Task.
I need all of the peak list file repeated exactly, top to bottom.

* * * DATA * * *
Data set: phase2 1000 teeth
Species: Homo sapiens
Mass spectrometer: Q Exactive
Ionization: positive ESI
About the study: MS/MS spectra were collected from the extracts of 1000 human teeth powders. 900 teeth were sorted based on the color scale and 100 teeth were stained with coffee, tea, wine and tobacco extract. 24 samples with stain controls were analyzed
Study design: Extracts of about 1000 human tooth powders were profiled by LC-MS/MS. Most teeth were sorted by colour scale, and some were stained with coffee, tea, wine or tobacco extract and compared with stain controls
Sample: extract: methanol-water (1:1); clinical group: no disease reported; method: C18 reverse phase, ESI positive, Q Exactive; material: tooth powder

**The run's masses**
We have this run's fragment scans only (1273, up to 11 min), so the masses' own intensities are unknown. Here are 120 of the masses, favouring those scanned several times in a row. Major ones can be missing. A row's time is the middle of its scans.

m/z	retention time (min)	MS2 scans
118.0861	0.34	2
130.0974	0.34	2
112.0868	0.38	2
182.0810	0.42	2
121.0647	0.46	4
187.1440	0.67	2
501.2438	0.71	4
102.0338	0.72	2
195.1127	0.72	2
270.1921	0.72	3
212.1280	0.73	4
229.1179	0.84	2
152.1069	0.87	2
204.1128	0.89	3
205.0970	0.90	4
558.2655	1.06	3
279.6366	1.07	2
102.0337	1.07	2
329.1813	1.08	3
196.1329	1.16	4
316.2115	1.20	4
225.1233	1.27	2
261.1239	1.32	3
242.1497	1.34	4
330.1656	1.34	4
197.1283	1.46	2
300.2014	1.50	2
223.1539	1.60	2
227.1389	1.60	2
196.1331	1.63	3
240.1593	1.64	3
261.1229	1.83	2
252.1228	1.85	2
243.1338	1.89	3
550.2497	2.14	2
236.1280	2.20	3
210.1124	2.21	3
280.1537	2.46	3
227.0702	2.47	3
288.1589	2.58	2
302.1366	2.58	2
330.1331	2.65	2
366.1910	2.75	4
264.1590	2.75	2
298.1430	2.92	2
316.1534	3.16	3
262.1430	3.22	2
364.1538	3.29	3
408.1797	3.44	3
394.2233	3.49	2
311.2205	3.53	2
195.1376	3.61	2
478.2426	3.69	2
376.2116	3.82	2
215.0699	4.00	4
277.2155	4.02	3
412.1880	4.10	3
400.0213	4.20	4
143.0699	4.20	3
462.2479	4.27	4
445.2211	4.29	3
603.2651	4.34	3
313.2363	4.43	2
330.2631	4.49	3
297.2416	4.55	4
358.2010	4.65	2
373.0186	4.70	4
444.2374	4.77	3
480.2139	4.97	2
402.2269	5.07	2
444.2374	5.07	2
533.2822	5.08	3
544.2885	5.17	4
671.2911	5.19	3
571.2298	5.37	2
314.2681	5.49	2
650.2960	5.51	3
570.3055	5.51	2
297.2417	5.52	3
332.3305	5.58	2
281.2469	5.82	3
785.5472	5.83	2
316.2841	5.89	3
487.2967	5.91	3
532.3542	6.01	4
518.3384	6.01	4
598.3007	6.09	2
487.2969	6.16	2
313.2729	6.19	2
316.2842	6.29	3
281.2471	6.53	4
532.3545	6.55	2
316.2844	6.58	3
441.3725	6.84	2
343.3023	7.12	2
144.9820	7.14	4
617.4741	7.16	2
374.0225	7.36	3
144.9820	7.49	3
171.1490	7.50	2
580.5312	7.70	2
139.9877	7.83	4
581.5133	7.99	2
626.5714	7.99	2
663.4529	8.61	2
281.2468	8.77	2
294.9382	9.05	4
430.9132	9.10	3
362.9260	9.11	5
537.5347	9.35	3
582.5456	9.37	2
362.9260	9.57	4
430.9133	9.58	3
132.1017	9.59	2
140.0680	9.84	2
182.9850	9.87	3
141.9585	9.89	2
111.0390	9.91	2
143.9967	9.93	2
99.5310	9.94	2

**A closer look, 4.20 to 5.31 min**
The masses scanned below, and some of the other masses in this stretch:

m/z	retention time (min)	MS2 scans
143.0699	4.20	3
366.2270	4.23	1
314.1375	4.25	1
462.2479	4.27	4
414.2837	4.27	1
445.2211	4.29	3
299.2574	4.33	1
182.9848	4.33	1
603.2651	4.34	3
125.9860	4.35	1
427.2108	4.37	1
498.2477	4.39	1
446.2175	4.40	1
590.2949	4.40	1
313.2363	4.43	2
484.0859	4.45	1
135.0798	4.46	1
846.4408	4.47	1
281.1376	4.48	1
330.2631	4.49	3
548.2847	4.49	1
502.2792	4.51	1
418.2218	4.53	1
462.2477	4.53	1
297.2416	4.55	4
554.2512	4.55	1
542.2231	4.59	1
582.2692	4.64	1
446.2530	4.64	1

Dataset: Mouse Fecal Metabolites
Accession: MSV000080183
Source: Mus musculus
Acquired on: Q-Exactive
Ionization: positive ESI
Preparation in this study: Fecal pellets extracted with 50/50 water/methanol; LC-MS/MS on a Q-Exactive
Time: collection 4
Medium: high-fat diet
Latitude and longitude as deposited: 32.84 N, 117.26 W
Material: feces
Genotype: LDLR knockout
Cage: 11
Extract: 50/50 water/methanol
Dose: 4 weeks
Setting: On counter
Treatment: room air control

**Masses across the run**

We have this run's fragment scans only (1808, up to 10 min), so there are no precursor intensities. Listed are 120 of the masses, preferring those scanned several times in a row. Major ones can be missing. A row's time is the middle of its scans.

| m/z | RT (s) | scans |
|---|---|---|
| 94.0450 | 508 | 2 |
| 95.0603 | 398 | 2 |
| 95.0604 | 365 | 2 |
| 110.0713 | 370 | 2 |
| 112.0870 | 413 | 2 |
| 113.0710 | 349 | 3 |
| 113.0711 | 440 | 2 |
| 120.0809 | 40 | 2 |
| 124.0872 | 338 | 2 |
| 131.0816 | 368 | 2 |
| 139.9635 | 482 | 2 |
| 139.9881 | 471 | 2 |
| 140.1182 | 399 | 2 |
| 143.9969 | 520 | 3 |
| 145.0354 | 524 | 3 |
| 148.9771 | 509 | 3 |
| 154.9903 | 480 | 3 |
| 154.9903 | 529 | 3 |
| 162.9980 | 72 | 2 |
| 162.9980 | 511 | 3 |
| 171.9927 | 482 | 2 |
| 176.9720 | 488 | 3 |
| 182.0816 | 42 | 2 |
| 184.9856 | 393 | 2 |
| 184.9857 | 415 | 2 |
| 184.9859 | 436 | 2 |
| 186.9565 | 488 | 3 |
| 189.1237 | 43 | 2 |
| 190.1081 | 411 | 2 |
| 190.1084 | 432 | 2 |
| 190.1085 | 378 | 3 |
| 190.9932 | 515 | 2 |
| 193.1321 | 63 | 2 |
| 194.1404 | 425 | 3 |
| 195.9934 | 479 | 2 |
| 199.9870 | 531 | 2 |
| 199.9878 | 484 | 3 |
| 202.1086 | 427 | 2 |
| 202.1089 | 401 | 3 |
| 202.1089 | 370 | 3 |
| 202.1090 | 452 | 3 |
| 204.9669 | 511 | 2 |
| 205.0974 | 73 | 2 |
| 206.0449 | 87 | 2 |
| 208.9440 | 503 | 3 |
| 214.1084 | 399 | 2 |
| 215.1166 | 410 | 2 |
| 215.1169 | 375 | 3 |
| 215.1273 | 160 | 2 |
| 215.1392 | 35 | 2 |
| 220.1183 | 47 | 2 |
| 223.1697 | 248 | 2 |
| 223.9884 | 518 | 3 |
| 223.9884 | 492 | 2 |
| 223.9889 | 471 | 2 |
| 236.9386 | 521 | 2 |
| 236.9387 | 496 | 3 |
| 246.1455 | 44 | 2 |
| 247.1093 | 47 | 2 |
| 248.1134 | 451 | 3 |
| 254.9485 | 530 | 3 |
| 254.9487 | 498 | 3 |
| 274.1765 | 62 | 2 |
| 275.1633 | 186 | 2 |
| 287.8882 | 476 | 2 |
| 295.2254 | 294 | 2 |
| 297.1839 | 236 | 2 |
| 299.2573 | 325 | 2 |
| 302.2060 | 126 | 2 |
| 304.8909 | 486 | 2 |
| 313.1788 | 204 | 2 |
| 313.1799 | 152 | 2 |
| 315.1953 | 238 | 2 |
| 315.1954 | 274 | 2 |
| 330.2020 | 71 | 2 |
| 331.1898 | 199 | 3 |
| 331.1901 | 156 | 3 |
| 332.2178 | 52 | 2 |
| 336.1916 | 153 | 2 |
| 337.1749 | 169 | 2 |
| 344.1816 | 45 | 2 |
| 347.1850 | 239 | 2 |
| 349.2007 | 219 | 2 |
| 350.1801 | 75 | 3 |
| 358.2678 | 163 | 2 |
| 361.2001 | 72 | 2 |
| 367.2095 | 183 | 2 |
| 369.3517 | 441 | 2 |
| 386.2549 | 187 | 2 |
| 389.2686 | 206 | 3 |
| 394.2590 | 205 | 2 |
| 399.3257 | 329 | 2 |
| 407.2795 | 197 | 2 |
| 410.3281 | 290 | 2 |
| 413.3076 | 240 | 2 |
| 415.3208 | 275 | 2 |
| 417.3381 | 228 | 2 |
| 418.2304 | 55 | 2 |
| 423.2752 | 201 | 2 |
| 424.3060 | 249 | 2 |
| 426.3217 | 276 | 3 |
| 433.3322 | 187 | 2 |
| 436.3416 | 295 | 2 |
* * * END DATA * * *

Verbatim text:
Data set: phase2 1000 teeth
Species: Homo sapiens
Mass spectrometer: Q Exactive
Ionization: positive ESI
About the study: MS/MS spectra were collected from the extracts of 1000 human teeth powders. 900 teeth were sorted based on the color scale and 100 teeth were stained with coffee, tea, wine and tobacco extract. 24 samples with stain controls were analyzed
Study design: Extracts of about 1000 human tooth powders were profiled by LC-MS/MS. Most teeth were sorted by colour scale, and some were stained with coffee, tea, wine or tobacco extract and compared with stain controls
Sample: extract: methanol-water (1:1); clinical group: no disease reported; method: C18 reverse phase, ESI positive, Q Exactive; material: tooth powder

**The run's masses**
We have this run's fragment scans only (1273, up to 11 min), so the masses' own intensities are unknown. Here are 120 of the masses, favouring those scanned several times in a row. Major ones can be missing. A row's time is the middle of its scans.

m/z	retention time (min)	MS2 scans
118.0861	0.34	2
130.0974	0.34	2
112.0868	0.38	2
182.0810	0.42	2
121.0647	0.46	4
187.1440	0.67	2
501.2438	0.71	4
102.0338	0.72	2
195.1127	0.72	2
270.1921	0.72	3
212.1280	0.73	4
229.1179	0.84	2
152.1069	0.87	2
204.1128	0.89	3
205.0970	0.90	4
558.2655	1.06	3
279.6366	1.07	2
102.0337	1.07	2
329.1813	1.08	3
196.1329	1.16	4
316.2115	1.20	4
225.1233	1.27	2
261.1239	1.32	3
242.1497	1.34	4
330.1656	1.34	4
197.1283	1.46	2
300.2014	1.50	2
223.1539	1.60	2
227.1389	1.60	2
196.1331	1.63	3
240.1593	1.64	3
261.1229	1.83	2
252.1228	1.85	2
243.1338	1.89	3
550.2497	2.14	2
236.1280	2.20	3
210.1124	2.21	3
280.1537	2.46	3
227.0702	2.47	3
288.1589	2.58	2
302.1366	2.58	2
330.1331	2.65	2
366.1910	2.75	4
264.1590	2.75	2
298.1430	2.92	2
316.1534	3.16	3
262.1430	3.22	2
364.1538	3.29	3
408.1797	3.44	3
394.2233	3.49	2
311.2205	3.53	2
195.1376	3.61	2
478.2426	3.69	2
376.2116	3.82	2
215.0699	4.00	4
277.2155	4.02	3
412.1880	4.10	3
400.0213	4.20	4
143.0699	4.20	3
462.2479	4.27	4
445.2211	4.29	3
603.2651	4.34	3
313.2363	4.43	2
330.2631	4.49	3
297.2416	4.55	4
358.2010	4.65	2
373.0186	4.70	4
444.2374	4.77	3
480.2139	4.97	2
402.2269	5.07	2
444.2374	5.07	2
533.2822	5.08	3
544.2885	5.17	4
671.2911	5.19	3
571.2298	5.37	2
314.2681	5.49	2
650.2960	5.51	3
570.3055	5.51	2
297.2417	5.52	3
332.3305	5.58	2
281.2469	5.82	3
785.5472	5.83	2
316.2841	5.89	3
487.2967	5.91	3
532.3542	6.01	4
518.3384	6.01	4
598.3007	6.09	2
487.2969	6.16	2
313.2729	6.19	2
316.2842	6.29	3
281.2471	6.53	4
532.3545	6.55	2
316.2844	6.58	3
441.3725	6.84	2
343.3023	7.12	2
144.9820	7.14	4
617.4741	7.16	2
374.0225	7.36	3
144.9820	7.49	3
171.1490	7.50	2
580.5312	7.70	2
139.9877	7.83	4
581.5133	7.99	2
626.5714	7.99	2
663.4529	8.61	2
281.2468	8.77	2
294.9382	9.05	4
430.9132	9.10	3
362.9260	9.11	5
537.5347	9.35	3
582.5456	9.37	2
362.9260	9.57	4
430.9133	9.58	3
132.1017	9.59	2
140.0680	9.84	2
182.9850	9.87	3
141.9585	9.89	2
111.0390	9.91	2
143.9967	9.93	2
99.5310	9.94	2

**A closer look, 4.20 to 5.31 min**
The masses scanned below, and some of the other masses in this stretch:

m/z	retention time (min)	MS2 scans
143.0699	4.20	3
366.2270	4.23	1
314.1375	4.25	1
462.2479	4.27	4
414.2837	4.27	1
445.2211	4.29	3
299.2574	4.33	1
182.9848	4.33	1
603.2651	4.34	3
125.9860	4.35	1
427.2108	4.37	1
498.2477	4.39	1
446.2175	4.40	1
590.2949	4.40	1
313.2363	4.43	2
484.0859	4.45	1
135.0798	4.46	1
846.4408	4.47	1
281.1376	4.48	1
330.2631	4.49	3
548.2847	4.49	1
502.2792	4.51	1
418.2218	4.53	1
462.2477	4.53	1
297.2416	4.55	4
554.2512	4.55	1
542.2231	4.59	1
582.2692	4.64	1
446.2530	4.64	1

Dataset: Mouse Fecal Metabolites
Accession: MSV000080183
Source: Mus musculus
Acquired on: Q-Exactive
Ionization: positive ESI
Preparation in this study: Fecal pellets extracted with 50/50 water/methanol; LC-MS/MS on a Q-Exactive
Time: collection 4
Medium: high-fat diet
Latitude and longitude as deposited: 32.84 N, 117.26 W
Material: feces
Genotype: LDLR knockout
Cage: 11
Extract: 50/50 water/methanol
Dose: 4 weeks
Setting: On counter
Treatment: room air control

**Masses across the run**

We have this run's fragment scans only (1808, up to 10 min), so there are no precursor intensities. Listed are 120 of the masses, preferring those scanned several times in a row. Major ones can be missing. A row's time is the middle of its scans.

| m/z | RT (s) | scans |
|---|---|---|
| 94.0450 | 508 | 2 |
| 95.0603 | 398 | 2 |
| 95.0604 | 365 | 2 |
| 110.0713 | 370 | 2 |
| 112.0870 | 413 | 2 |
| 113.0710 | 349 | 3 |
| 113.0711 | 440 | 2 |
| 120.0809 | 40 | 2 |
| 124.0872 | 338 | 2 |
| 131.0816 | 368 | 2 |
| 139.9635 | 482 | 2 |
| 139.9881 | 471 | 2 |
| 140.1182 | 399 | 2 |
| 143.9969 | 520 | 3 |
| 145.0354 | 524 | 3 |
| 148.9771 | 509 | 3 |
| 154.9903 | 480 | 3 |
| 154.9903 | 529 | 3 |
| 162.9980 | 72 | 2 |
| 162.9980 | 511 | 3 |
| 171.9927 | 482 | 2 |
| 176.9720 | 488 | 3 |
| 182.0816 | 42 | 2 |
| 184.9856 | 393 | 2 |
| 184.9857 | 415 | 2 |
| 184.9859 | 436 | 2 |
| 186.9565 | 488 | 3 |
| 189.1237 | 43 | 2 |
| 190.1081 | 411 | 2 |
| 190.1084 | 432 | 2 |
| 190.1085 | 378 | 3 |
| 190.9932 | 515 | 2 |
| 193.1321 | 63 | 2 |
| 194.1404 | 425 | 3 |
| 195.9934 | 479 | 2 |
| 199.9870 | 531 | 2 |
| 199.9878 | 484 | 3 |
| 202.1086 | 427 | 2 |
| 202.1089 | 401 | 3 |
| 202.1089 | 370 | 3 |
| 202.1090 | 452 | 3 |
| 204.9669 | 511 | 2 |
| 205.0974 | 73 | 2 |
| 206.0449 | 87 | 2 |
| 208.9440 | 503 | 3 |
| 214.1084 | 399 | 2 |
| 215.1166 | 410 | 2 |
| 215.1169 | 375 | 3 |
| 215.1273 | 160 | 2 |
| 215.1392 | 35 | 2 |
| 220.1183 | 47 | 2 |
| 223.1697 | 248 | 2 |
| 223.9884 | 518 | 3 |
| 223.9884 | 492 | 2 |
| 223.9889 | 471 | 2 |
| 236.9386 | 521 | 2 |
| 236.9387 | 496 | 3 |
| 246.1455 | 44 | 2 |
| 247.1093 | 47 | 2 |
| 248.1134 | 451 | 3 |
| 254.9485 | 530 | 3 |
| 254.9487 | 498 | 3 |
| 274.1765 | 62 | 2 |
| 275.1633 | 186 | 2 |
| 287.8882 | 476 | 2 |
| 295.2254 | 294 | 2 |
| 297.1839 | 236 | 2 |
| 299.2573 | 325 | 2 |
| 302.2060 | 126 | 2 |
| 304.8909 | 486 | 2 |
| 313.1788 | 204 | 2 |
| 313.1799 | 152 | 2 |
| 315.1953 | 238 | 2 |
| 315.1954 | 274 | 2 |
| 330.2020 | 71 | 2 |
| 331.1898 | 199 | 3 |
| 331.1901 | 156 | 3 |
| 332.2178 | 52 | 2 |
| 336.1916 | 153 | 2 |
| 337.1749 | 169 | 2 |
| 344.1816 | 45 | 2 |
| 347.1850 | 239 | 2 |
| 349.2007 | 219 | 2 |
| 350.1801 | 75 | 3 |
| 358.2678 | 163 | 2 |
| 361.2001 | 72 | 2 |
| 367.2095 | 183 | 2 |
| 369.3517 | 441 | 2 |
| 386.2549 | 187 | 2 |
| 389.2686 | 206 | 3 |
| 394.2590 | 205 | 2 |
| 399.3257 | 329 | 2 |
| 407.2795 | 197 | 2 |
| 410.3281 | 290 | 2 |
| 413.3076 | 240 | 2 |
| 415.3208 | 275 | 2 |
| 417.3381 | 228 | 2 |
| 418.2304 | 55 | 2 |
| 423.2752 | 201 | 2 |
| 424.3060 | 249 | 2 |
| 426.3217 | 276 | 3 |
| 433.3322 | 187 | 2 |
| 436.3416 | 295 | 2 |